What is Laparoscopy?
Laparoscopy, also called keyhole surgery or minimally invasive surgery, is a surgical technique that enables a surgeon to access the abdominal and pelvic regions without the need for large incisions in the skin. It involves using specialized instruments and a laparoscope, a thin tube with a camera and a light source, allowing the surgeon to visualize and operate internally precisely. This approach offers several advantages over traditional open surgery, including reduced scarring, shorter recovery times, and decreased post-operative discomfort.
When laparoscopic surgery is used?
Laparoscopy serves multiple purposes, including diagnosis and surgical intervention for various abdominal and pelvis conditions. It can aid in identifying and evaluating different health issues and performing surgical procedures such as organ removal or tissue biopsy for further analysis.
The application of laparoscopy is particularly prevalent in the following fields:
- Gynaecology: Laparoscopy plays a crucial role in diagnosing and treating conditions related to the female reproductive system.
- Gastroenterology: Laparoscopy is utilized to investigate and manage disorders that affect the digestive system.
- Urology: Laparoscopy examines and treats conditions impacting the urinary system.
In these areas of medicine, laparoscopy has proven to be a valuable tool, providing minimally invasive access to the abdominal and pelvic regions for diagnostic and therapeutic purposes.
How is laparoscopic surgery done?
Laparoscopy is performed under general anaesthesia, ensuring you will not experience any pain or discomfort throughout the procedure. The surgeon creates one or more small incisions in the abdomen during the laparoscopy. These incisions serve as entry points for the laparoscope, small surgical instruments, and a tube to introduce gas into the abdomen. The introduction of gas aids in improving visibility and facilitating surgical skills. Once the laparoscopy is completed, the gas is released from the abdomen, and the incisions are closed with stitches. A dressing may be applied to the incision sites.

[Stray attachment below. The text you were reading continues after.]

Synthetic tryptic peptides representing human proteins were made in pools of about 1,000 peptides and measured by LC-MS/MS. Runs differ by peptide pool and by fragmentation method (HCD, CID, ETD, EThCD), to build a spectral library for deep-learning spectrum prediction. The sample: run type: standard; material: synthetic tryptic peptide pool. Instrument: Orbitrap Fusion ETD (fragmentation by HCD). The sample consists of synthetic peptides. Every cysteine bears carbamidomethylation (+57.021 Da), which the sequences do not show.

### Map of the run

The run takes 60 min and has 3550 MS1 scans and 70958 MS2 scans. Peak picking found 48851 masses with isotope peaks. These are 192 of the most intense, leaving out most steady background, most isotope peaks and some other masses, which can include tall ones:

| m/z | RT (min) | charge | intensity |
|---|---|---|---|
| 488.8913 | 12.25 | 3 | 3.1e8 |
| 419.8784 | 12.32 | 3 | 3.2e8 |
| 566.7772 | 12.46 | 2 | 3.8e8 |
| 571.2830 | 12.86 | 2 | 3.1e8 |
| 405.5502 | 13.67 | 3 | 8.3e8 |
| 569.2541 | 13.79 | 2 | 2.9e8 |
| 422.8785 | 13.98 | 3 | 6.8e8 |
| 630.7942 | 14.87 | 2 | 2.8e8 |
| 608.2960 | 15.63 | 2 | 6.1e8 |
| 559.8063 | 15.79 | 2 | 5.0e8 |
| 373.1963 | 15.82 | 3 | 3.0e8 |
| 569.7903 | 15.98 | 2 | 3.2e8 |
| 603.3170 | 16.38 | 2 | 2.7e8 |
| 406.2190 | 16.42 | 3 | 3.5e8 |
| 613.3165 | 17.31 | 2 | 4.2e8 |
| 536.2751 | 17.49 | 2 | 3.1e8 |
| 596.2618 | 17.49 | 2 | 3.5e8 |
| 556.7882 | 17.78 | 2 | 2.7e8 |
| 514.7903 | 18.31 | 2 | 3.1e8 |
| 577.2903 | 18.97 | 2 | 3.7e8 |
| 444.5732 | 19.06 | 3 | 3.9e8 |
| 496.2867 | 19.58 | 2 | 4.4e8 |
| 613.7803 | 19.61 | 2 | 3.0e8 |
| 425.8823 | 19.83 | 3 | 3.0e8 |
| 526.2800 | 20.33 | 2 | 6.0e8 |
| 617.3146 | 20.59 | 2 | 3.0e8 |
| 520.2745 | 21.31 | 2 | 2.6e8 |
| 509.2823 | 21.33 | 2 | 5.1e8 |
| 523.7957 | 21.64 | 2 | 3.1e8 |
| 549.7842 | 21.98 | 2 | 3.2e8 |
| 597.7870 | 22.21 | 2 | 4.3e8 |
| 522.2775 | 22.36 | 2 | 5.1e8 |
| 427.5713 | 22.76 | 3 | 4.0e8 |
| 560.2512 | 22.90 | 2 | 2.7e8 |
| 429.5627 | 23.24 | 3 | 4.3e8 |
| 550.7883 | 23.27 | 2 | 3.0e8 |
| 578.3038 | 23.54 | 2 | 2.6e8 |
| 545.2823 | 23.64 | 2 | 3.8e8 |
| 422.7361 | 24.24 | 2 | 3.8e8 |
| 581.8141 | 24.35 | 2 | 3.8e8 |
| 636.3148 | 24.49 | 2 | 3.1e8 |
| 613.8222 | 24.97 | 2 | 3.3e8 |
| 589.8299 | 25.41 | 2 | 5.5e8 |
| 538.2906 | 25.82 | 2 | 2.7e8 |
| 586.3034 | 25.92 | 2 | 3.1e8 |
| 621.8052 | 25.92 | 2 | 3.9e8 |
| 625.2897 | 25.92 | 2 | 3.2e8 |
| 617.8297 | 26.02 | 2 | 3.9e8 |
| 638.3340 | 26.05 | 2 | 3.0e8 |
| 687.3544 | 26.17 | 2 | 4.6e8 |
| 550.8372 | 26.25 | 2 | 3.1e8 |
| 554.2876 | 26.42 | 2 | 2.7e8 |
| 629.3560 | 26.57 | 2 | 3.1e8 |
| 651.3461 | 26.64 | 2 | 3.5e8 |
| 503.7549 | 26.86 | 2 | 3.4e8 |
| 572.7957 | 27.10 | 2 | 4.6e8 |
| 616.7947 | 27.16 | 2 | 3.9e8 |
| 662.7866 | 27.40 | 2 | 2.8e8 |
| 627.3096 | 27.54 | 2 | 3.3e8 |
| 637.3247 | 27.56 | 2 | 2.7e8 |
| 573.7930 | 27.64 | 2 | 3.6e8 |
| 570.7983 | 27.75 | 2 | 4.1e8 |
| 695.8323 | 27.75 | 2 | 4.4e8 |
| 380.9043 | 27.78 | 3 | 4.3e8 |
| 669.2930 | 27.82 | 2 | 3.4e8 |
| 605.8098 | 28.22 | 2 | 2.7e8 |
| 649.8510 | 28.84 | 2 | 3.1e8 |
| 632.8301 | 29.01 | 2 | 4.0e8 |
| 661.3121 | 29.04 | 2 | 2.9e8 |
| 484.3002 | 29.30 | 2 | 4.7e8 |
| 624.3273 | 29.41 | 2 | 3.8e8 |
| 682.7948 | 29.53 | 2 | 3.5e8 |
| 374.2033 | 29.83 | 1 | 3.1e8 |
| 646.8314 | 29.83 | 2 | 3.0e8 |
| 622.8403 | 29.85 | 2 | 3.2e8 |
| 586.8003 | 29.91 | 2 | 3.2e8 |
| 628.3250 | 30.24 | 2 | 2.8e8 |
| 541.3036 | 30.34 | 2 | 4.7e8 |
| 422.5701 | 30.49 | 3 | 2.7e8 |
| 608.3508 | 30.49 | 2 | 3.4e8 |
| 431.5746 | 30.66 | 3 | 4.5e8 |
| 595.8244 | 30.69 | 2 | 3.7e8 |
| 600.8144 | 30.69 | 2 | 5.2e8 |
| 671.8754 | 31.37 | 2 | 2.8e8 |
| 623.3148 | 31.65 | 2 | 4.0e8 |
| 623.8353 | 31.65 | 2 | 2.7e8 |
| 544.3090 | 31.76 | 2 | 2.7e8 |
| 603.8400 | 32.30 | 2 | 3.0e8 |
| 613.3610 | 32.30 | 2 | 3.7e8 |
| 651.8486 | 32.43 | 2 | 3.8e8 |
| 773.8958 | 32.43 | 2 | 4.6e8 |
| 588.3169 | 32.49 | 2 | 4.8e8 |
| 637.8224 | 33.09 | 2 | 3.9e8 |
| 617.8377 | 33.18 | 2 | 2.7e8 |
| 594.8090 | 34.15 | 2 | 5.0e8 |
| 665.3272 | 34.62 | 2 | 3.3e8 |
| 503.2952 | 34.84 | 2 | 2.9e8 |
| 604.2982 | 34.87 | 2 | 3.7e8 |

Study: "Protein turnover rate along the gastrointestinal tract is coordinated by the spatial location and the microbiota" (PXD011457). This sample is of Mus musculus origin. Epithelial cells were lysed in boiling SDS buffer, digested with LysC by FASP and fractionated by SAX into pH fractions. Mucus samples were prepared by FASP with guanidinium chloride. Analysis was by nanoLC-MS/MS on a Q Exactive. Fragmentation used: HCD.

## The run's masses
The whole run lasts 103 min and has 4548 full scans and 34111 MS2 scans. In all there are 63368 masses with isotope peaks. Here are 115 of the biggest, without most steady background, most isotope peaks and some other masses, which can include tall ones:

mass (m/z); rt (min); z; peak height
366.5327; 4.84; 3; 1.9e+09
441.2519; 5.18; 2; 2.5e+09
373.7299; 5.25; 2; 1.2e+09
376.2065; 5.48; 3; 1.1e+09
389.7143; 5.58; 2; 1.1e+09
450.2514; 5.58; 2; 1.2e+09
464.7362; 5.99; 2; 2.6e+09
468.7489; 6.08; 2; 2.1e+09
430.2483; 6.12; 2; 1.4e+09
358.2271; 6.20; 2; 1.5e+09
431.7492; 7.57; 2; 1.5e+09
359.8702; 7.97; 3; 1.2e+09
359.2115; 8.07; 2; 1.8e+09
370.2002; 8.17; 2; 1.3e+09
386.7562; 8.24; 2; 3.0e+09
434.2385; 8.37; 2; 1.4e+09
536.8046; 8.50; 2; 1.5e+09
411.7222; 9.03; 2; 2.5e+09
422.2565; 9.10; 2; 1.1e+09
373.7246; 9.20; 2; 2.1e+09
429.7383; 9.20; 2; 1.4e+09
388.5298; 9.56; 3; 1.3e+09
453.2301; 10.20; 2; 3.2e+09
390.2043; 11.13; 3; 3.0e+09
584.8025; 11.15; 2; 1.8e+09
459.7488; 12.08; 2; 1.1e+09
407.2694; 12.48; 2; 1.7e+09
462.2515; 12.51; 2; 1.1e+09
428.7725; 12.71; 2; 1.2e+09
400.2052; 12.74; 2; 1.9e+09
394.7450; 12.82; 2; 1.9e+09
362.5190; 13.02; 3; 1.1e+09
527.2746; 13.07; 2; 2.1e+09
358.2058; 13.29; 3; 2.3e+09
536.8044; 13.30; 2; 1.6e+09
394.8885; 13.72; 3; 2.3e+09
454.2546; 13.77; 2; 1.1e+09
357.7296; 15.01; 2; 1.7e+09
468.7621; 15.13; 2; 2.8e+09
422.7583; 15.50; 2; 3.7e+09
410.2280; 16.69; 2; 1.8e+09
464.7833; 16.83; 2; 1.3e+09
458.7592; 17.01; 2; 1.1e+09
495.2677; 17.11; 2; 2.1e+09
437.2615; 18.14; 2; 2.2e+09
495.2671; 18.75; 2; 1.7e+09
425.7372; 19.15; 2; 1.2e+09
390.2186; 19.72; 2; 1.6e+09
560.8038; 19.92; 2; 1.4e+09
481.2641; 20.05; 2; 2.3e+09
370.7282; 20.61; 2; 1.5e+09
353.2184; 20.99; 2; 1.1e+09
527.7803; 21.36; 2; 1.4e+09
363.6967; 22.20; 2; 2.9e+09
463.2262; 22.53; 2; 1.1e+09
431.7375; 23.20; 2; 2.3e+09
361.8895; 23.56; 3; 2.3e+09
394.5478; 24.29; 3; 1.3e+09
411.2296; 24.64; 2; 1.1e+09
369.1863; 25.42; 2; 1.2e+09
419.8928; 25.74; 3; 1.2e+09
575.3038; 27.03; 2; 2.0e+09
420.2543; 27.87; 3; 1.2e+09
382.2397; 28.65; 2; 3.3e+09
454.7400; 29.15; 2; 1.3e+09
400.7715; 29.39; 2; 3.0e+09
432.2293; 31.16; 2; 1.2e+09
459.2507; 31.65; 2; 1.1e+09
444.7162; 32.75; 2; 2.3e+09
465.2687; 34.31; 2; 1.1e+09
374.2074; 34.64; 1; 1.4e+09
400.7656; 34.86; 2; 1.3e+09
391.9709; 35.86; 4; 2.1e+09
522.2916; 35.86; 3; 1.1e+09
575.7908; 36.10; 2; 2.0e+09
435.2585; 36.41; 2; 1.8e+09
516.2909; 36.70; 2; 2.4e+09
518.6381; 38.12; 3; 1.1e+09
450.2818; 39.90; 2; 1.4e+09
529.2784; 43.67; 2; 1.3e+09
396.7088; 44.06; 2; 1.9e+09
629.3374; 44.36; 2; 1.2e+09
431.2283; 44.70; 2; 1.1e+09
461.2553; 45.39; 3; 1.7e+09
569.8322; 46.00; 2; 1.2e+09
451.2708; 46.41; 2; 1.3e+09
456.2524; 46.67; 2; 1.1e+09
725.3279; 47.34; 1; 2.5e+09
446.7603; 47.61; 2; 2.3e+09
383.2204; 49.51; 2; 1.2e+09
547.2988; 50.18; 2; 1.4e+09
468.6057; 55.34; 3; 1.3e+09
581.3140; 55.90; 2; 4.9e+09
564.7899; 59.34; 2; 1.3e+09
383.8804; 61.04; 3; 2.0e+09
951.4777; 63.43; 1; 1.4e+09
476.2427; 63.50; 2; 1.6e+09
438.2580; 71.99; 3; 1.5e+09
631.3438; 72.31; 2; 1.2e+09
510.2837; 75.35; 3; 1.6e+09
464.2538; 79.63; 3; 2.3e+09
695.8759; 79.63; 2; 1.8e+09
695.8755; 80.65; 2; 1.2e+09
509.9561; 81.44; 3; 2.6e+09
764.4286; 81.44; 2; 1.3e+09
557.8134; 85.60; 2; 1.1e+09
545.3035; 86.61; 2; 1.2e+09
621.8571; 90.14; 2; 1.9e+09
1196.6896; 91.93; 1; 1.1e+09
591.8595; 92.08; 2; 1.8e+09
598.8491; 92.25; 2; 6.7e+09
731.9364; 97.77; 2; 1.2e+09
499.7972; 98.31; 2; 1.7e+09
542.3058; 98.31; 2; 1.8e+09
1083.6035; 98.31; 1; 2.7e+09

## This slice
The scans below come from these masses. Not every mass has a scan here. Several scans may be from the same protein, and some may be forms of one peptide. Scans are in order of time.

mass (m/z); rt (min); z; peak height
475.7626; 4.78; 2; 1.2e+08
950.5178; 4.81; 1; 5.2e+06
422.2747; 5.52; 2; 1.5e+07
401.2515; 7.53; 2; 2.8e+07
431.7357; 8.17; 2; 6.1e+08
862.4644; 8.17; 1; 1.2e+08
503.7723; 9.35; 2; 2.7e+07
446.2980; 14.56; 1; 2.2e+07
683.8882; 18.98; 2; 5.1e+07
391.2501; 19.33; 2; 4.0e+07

In many cases, it is possible to be discharged on the same day of the laparoscopy. However, depending on the specific circumstances, you may be required to stay overnight for observation and post-operative care.
How safe is laparoscopic surgery?
Laparoscopy is a frequently conducted procedure, and serious complications are uncommon.
Minor complications following laparoscopy are relatively infrequent, affecting approximately 1 to 2 out of every 100 cases. These complications may include:
- Minor bleeding and bruising around the incision
- Nausea and vomiting
It is important to note that most laparoscopic procedures are successful and result in minimal complications. However, if you experience any concerning symptoms or have questions following the surgery, it is advisable to consult your healthcare provider at Apex Hospitals for appropriate guidance and support.
Serious complications following laparoscopy are estimated to occur in approximately 1 out of every 1,000 cases. These complications may include:
- Organ damage
- Major artery damage
- Complications related to carbon dioxide use
- Severe allergic reaction to general anaesthesia
- Blood clot formation: In rare cases, a blood clot (deep vein thrombosis or DVT) may develop in a vein, typically in the leg. If the clot dislodges and travels to the lungs, it can block blood flow (pulmonary embolism) and pose a severe risk.
It is crucial to remember that serious complications are rare, and laparoscopy is generally a safe procedure. However, discussing your concerns or questions with your healthcare provider before surgery at Apex Hospitals is essential.
Don't let surgery hinder your life. Choose Apex Hospitals for state-of-the-art laparoscopic care that minimizes scarring, reduces pain, and promotes faster recovery. Trust our expert surgeons to provide the best possible outcomes and get back to doing what you love sooner.